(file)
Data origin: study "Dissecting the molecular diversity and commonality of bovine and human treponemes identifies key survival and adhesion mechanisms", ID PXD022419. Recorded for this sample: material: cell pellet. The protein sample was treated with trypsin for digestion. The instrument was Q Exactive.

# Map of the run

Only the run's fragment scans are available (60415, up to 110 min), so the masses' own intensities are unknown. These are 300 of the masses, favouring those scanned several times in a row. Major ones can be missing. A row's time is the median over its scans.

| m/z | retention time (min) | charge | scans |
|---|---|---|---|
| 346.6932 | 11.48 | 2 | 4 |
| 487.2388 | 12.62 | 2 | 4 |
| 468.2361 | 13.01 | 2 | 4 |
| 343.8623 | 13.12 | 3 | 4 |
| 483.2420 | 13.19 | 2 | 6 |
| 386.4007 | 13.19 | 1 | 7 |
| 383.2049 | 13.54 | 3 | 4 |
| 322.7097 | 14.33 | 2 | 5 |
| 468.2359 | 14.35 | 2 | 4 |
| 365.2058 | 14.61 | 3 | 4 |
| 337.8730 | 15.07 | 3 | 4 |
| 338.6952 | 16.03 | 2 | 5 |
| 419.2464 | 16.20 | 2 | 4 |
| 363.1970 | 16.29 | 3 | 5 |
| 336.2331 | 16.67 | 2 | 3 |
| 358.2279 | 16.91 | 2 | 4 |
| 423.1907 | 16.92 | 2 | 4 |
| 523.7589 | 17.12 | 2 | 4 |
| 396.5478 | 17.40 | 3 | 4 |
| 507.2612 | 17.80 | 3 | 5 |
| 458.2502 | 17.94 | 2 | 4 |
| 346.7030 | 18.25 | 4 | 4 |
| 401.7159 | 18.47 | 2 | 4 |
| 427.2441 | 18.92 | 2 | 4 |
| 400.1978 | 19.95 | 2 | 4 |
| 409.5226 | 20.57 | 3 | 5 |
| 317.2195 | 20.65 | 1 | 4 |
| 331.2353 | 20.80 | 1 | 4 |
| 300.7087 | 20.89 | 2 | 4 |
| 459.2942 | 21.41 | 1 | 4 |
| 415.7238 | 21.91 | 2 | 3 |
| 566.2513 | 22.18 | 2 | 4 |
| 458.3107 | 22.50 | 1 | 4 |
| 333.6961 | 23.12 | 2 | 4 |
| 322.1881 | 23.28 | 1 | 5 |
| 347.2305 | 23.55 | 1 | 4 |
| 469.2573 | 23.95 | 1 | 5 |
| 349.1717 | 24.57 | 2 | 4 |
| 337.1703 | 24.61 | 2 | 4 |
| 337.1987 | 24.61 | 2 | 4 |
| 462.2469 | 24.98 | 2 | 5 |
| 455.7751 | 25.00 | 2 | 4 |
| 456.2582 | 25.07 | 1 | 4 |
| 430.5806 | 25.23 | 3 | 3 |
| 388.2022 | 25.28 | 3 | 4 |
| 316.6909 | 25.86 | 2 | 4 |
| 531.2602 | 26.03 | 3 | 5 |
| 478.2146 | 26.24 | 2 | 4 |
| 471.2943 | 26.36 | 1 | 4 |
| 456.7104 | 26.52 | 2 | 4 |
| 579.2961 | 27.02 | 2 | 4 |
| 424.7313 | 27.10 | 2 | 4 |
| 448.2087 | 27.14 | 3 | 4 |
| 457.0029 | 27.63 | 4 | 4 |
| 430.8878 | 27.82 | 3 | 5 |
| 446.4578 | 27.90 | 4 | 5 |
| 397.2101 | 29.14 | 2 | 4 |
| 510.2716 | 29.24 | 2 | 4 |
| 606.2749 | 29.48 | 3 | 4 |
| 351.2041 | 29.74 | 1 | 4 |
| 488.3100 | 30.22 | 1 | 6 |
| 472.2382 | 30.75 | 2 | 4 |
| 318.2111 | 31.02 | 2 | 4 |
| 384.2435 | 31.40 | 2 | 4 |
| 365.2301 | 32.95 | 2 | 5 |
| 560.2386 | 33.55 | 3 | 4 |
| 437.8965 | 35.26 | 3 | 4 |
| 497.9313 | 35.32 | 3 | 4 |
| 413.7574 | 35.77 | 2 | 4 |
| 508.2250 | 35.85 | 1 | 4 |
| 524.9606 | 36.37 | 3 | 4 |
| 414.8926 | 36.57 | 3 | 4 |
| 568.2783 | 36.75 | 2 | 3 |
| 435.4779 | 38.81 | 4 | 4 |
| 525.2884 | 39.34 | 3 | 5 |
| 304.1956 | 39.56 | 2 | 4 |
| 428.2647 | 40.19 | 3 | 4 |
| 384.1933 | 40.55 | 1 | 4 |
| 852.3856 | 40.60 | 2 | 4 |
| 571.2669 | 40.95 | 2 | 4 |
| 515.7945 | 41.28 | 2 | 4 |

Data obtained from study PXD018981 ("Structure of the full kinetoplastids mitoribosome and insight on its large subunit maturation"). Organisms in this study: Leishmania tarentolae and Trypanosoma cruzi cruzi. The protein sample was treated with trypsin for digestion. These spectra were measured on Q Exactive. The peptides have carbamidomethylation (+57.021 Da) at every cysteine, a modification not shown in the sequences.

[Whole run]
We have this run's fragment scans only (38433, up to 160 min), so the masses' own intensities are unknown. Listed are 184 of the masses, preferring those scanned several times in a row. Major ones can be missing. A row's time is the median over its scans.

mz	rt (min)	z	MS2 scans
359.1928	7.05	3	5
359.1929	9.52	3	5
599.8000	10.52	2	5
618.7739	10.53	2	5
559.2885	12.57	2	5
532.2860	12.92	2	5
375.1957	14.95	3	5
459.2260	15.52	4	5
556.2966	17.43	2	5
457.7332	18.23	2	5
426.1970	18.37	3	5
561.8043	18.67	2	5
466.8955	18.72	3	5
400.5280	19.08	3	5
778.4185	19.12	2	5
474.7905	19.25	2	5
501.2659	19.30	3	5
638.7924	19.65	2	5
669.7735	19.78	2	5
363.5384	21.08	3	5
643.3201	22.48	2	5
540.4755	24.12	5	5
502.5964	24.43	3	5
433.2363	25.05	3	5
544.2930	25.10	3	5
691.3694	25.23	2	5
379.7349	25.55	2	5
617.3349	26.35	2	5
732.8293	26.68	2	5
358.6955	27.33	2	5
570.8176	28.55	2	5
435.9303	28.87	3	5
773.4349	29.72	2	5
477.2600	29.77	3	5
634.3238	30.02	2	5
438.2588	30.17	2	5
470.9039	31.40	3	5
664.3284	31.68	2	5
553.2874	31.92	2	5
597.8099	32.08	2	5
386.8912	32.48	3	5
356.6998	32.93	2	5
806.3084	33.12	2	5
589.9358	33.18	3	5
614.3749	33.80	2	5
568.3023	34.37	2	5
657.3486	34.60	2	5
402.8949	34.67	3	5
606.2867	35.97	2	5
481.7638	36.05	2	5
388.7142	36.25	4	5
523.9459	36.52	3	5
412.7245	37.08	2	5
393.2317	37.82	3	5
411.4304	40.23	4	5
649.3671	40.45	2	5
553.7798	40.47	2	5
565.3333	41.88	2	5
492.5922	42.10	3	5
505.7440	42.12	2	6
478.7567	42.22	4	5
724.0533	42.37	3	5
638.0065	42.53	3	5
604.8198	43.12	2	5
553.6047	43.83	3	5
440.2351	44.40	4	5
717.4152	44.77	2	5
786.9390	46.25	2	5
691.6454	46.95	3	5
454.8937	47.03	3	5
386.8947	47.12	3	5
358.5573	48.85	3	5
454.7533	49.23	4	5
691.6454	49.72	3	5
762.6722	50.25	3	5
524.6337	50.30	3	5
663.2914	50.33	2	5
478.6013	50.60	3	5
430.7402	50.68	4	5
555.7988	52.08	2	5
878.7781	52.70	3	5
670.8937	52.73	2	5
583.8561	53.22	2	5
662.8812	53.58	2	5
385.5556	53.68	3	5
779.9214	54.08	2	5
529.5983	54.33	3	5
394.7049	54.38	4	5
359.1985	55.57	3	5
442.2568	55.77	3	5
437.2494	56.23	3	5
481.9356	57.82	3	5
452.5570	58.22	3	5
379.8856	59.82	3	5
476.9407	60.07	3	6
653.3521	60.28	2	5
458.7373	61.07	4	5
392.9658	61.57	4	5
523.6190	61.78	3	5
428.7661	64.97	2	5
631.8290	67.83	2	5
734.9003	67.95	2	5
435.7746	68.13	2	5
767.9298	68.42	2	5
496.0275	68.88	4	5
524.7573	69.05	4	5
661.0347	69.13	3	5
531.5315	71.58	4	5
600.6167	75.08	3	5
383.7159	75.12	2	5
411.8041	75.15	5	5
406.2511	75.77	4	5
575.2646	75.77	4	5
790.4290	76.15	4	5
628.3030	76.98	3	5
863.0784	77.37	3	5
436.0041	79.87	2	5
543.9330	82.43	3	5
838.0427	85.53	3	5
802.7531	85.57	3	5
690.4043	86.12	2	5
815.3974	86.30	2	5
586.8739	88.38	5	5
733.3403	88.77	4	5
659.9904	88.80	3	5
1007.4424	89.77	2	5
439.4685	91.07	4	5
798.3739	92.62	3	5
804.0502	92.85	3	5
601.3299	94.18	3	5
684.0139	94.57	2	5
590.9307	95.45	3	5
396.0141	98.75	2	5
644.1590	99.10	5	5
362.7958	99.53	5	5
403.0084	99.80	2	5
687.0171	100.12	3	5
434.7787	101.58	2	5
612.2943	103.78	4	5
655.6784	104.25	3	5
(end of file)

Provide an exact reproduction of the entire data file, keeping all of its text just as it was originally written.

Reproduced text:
Data origin: study "Dissecting the molecular diversity and commonality of bovine and human treponemes identifies key survival and adhesion mechanisms", ID PXD022419. Recorded for this sample: material: cell pellet. The protein sample was treated with trypsin for digestion. The instrument was Q Exactive.

# Map of the run

Only the run's fragment scans are available (60415, up to 110 min), so the masses' own intensities are unknown. These are 300 of the masses, favouring those scanned several times in a row. Major ones can be missing. A row's time is the median over its scans.

| m/z | retention time (min) | charge | scans |
|---|---|---|---|
| 346.6932 | 11.48 | 2 | 4 |
| 487.2388 | 12.62 | 2 | 4 |
| 468.2361 | 13.01 | 2 | 4 |
| 343.8623 | 13.12 | 3 | 4 |
| 483.2420 | 13.19 | 2 | 6 |
| 386.4007 | 13.19 | 1 | 7 |
| 383.2049 | 13.54 | 3 | 4 |
| 322.7097 | 14.33 | 2 | 5 |
| 468.2359 | 14.35 | 2 | 4 |
| 365.2058 | 14.61 | 3 | 4 |
| 337.8730 | 15.07 | 3 | 4 |
| 338.6952 | 16.03 | 2 | 5 |
| 419.2464 | 16.20 | 2 | 4 |
| 363.1970 | 16.29 | 3 | 5 |
| 336.2331 | 16.67 | 2 | 3 |
| 358.2279 | 16.91 | 2 | 4 |
| 423.1907 | 16.92 | 2 | 4 |
| 523.7589 | 17.12 | 2 | 4 |
| 396.5478 | 17.40 | 3 | 4 |
| 507.2612 | 17.80 | 3 | 5 |
| 458.2502 | 17.94 | 2 | 4 |
| 346.7030 | 18.25 | 4 | 4 |
| 401.7159 | 18.47 | 2 | 4 |
| 427.2441 | 18.92 | 2 | 4 |
| 400.1978 | 19.95 | 2 | 4 |
| 409.5226 | 20.57 | 3 | 5 |
| 317.2195 | 20.65 | 1 | 4 |
| 331.2353 | 20.80 | 1 | 4 |
| 300.7087 | 20.89 | 2 | 4 |
| 459.2942 | 21.41 | 1 | 4 |
| 415.7238 | 21.91 | 2 | 3 |
| 566.2513 | 22.18 | 2 | 4 |
| 458.3107 | 22.50 | 1 | 4 |
| 333.6961 | 23.12 | 2 | 4 |
| 322.1881 | 23.28 | 1 | 5 |
| 347.2305 | 23.55 | 1 | 4 |
| 469.2573 | 23.95 | 1 | 5 |
| 349.1717 | 24.57 | 2 | 4 |
| 337.1703 | 24.61 | 2 | 4 |
| 337.1987 | 24.61 | 2 | 4 |
| 462.2469 | 24.98 | 2 | 5 |
| 455.7751 | 25.00 | 2 | 4 |
| 456.2582 | 25.07 | 1 | 4 |
| 430.5806 | 25.23 | 3 | 3 |
| 388.2022 | 25.28 | 3 | 4 |
| 316.6909 | 25.86 | 2 | 4 |
| 531.2602 | 26.03 | 3 | 5 |
| 478.2146 | 26.24 | 2 | 4 |
| 471.2943 | 26.36 | 1 | 4 |
| 456.7104 | 26.52 | 2 | 4 |
| 579.2961 | 27.02 | 2 | 4 |
| 424.7313 | 27.10 | 2 | 4 |
| 448.2087 | 27.14 | 3 | 4 |
| 457.0029 | 27.63 | 4 | 4 |
| 430.8878 | 27.82 | 3 | 5 |
| 446.4578 | 27.90 | 4 | 5 |
| 397.2101 | 29.14 | 2 | 4 |
| 510.2716 | 29.24 | 2 | 4 |
| 606.2749 | 29.48 | 3 | 4 |
| 351.2041 | 29.74 | 1 | 4 |
| 488.3100 | 30.22 | 1 | 6 |
| 472.2382 | 30.75 | 2 | 4 |
| 318.2111 | 31.02 | 2 | 4 |
| 384.2435 | 31.40 | 2 | 4 |
| 365.2301 | 32.95 | 2 | 5 |
| 560.2386 | 33.55 | 3 | 4 |
| 437.8965 | 35.26 | 3 | 4 |
| 497.9313 | 35.32 | 3 | 4 |
| 413.7574 | 35.77 | 2 | 4 |
| 508.2250 | 35.85 | 1 | 4 |
| 524.9606 | 36.37 | 3 | 4 |
| 414.8926 | 36.57 | 3 | 4 |
| 568.2783 | 36.75 | 2 | 3 |
| 435.4779 | 38.81 | 4 | 4 |
| 525.2884 | 39.34 | 3 | 5 |
| 304.1956 | 39.56 | 2 | 4 |
| 428.2647 | 40.19 | 3 | 4 |
| 384.1933 | 40.55 | 1 | 4 |
| 852.3856 | 40.60 | 2 | 4 |
| 571.2669 | 40.95 | 2 | 4 |
| 515.7945 | 41.28 | 2 | 4 |

Data obtained from study PXD018981 ("Structure of the full kinetoplastids mitoribosome and insight on its large subunit maturation"). Organisms in this study: Leishmania tarentolae and Trypanosoma cruzi cruzi. The protein sample was treated with trypsin for digestion. These spectra were measured on Q Exactive. The peptides have carbamidomethylation (+57.021 Da) at every cysteine, a modification not shown in the sequences.

[Whole run]
We have this run's fragment scans only (38433, up to 160 min), so the masses' own intensities are unknown. Listed are 184 of the masses, preferring those scanned several times in a row. Major ones can be missing. A row's time is the median over its scans.

mz	rt (min)	z	MS2 scans
359.1928	7.05	3	5
359.1929	9.52	3	5
599.8000	10.52	2	5
618.7739	10.53	2	5
559.2885	12.57	2	5
532.2860	12.92	2	5
375.1957	14.95	3	5
459.2260	15.52	4	5
556.2966	17.43	2	5
457.7332	18.23	2	5
426.1970	18.37	3	5
561.8043	18.67	2	5
466.8955	18.72	3	5
400.5280	19.08	3	5
778.4185	19.12	2	5
474.7905	19.25	2	5
501.2659	19.30	3	5
638.7924	19.65	2	5
669.7735	19.78	2	5
363.5384	21.08	3	5
643.3201	22.48	2	5
540.4755	24.12	5	5
502.5964	24.43	3	5
433.2363	25.05	3	5
544.2930	25.10	3	5
691.3694	25.23	2	5
379.7349	25.55	2	5
617.3349	26.35	2	5
732.8293	26.68	2	5
358.6955	27.33	2	5
570.8176	28.55	2	5
435.9303	28.87	3	5
773.4349	29.72	2	5
477.2600	29.77	3	5
634.3238	30.02	2	5
438.2588	30.17	2	5
470.9039	31.40	3	5
664.3284	31.68	2	5
553.2874	31.92	2	5
597.8099	32.08	2	5
386.8912	32.48	3	5
356.6998	32.93	2	5
806.3084	33.12	2	5
589.9358	33.18	3	5
614.3749	33.80	2	5
568.3023	34.37	2	5
657.3486	34.60	2	5
402.8949	34.67	3	5
606.2867	35.97	2	5
481.7638	36.05	2	5
388.7142	36.25	4	5
523.9459	36.52	3	5
412.7245	37.08	2	5
393.2317	37.82	3	5
411.4304	40.23	4	5
649.3671	40.45	2	5
553.7798	40.47	2	5
565.3333	41.88	2	5
492.5922	42.10	3	5
505.7440	42.12	2	6
478.7567	42.22	4	5
724.0533	42.37	3	5
638.0065	42.53	3	5
604.8198	43.12	2	5
553.6047	43.83	3	5
440.2351	44.40	4	5
717.4152	44.77	2	5
786.9390	46.25	2	5
691.6454	46.95	3	5
454.8937	47.03	3	5
386.8947	47.12	3	5
358.5573	48.85	3	5
454.7533	49.23	4	5
691.6454	49.72	3	5
762.6722	50.25	3	5
524.6337	50.30	3	5
663.2914	50.33	2	5
478.6013	50.60	3	5
430.7402	50.68	4	5
555.7988	52.08	2	5
878.7781	52.70	3	5
670.8937	52.73	2	5
583.8561	53.22	2	5
662.8812	53.58	2	5
385.5556	53.68	3	5
779.9214	54.08	2	5
529.5983	54.33	3	5
394.7049	54.38	4	5
359.1985	55.57	3	5
442.2568	55.77	3	5
437.2494	56.23	3	5
481.9356	57.82	3	5
452.5570	58.22	3	5
379.8856	59.82	3	5
476.9407	60.07	3	6
653.3521	60.28	2	5
458.7373	61.07	4	5
392.9658	61.57	4	5
523.6190	61.78	3	5
428.7661	64.97	2	5
631.8290	67.83	2	5
734.9003	67.95	2	5
435.7746	68.13	2	5
767.9298	68.42	2	5
496.0275	68.88	4	5
524.7573	69.05	4	5
661.0347	69.13	3	5
531.5315	71.58	4	5
600.6167	75.08	3	5
383.7159	75.12	2	5
411.8041	75.15	5	5
406.2511	75.77	4	5
575.2646	75.77	4	5
790.4290	76.15	4	5
628.3030	76.98	3	5
863.0784	77.37	3	5
436.0041	79.87	2	5
543.9330	82.43	3	5
838.0427	85.53	3	5
802.7531	85.57	3	5
690.4043	86.12	2	5
815.3974	86.30	2	5
586.8739	88.38	5	5
733.3403	88.77	4	5
659.9904	88.80	3	5
1007.4424	89.77	2	5
439.4685	91.07	4	5
798.3739	92.62	3	5
804.0502	92.85	3	5
601.3299	94.18	3	5
684.0139	94.57	2	5
590.9307	95.45	3	5
396.0141	98.75	2	5
644.1590	99.10	5	5
362.7958	99.53	5	5
403.0084	99.80	2	5
687.0171	100.12	3	5
434.7787	101.58	2	5
612.2943	103.78	4	5
655.6784	104.25	3	5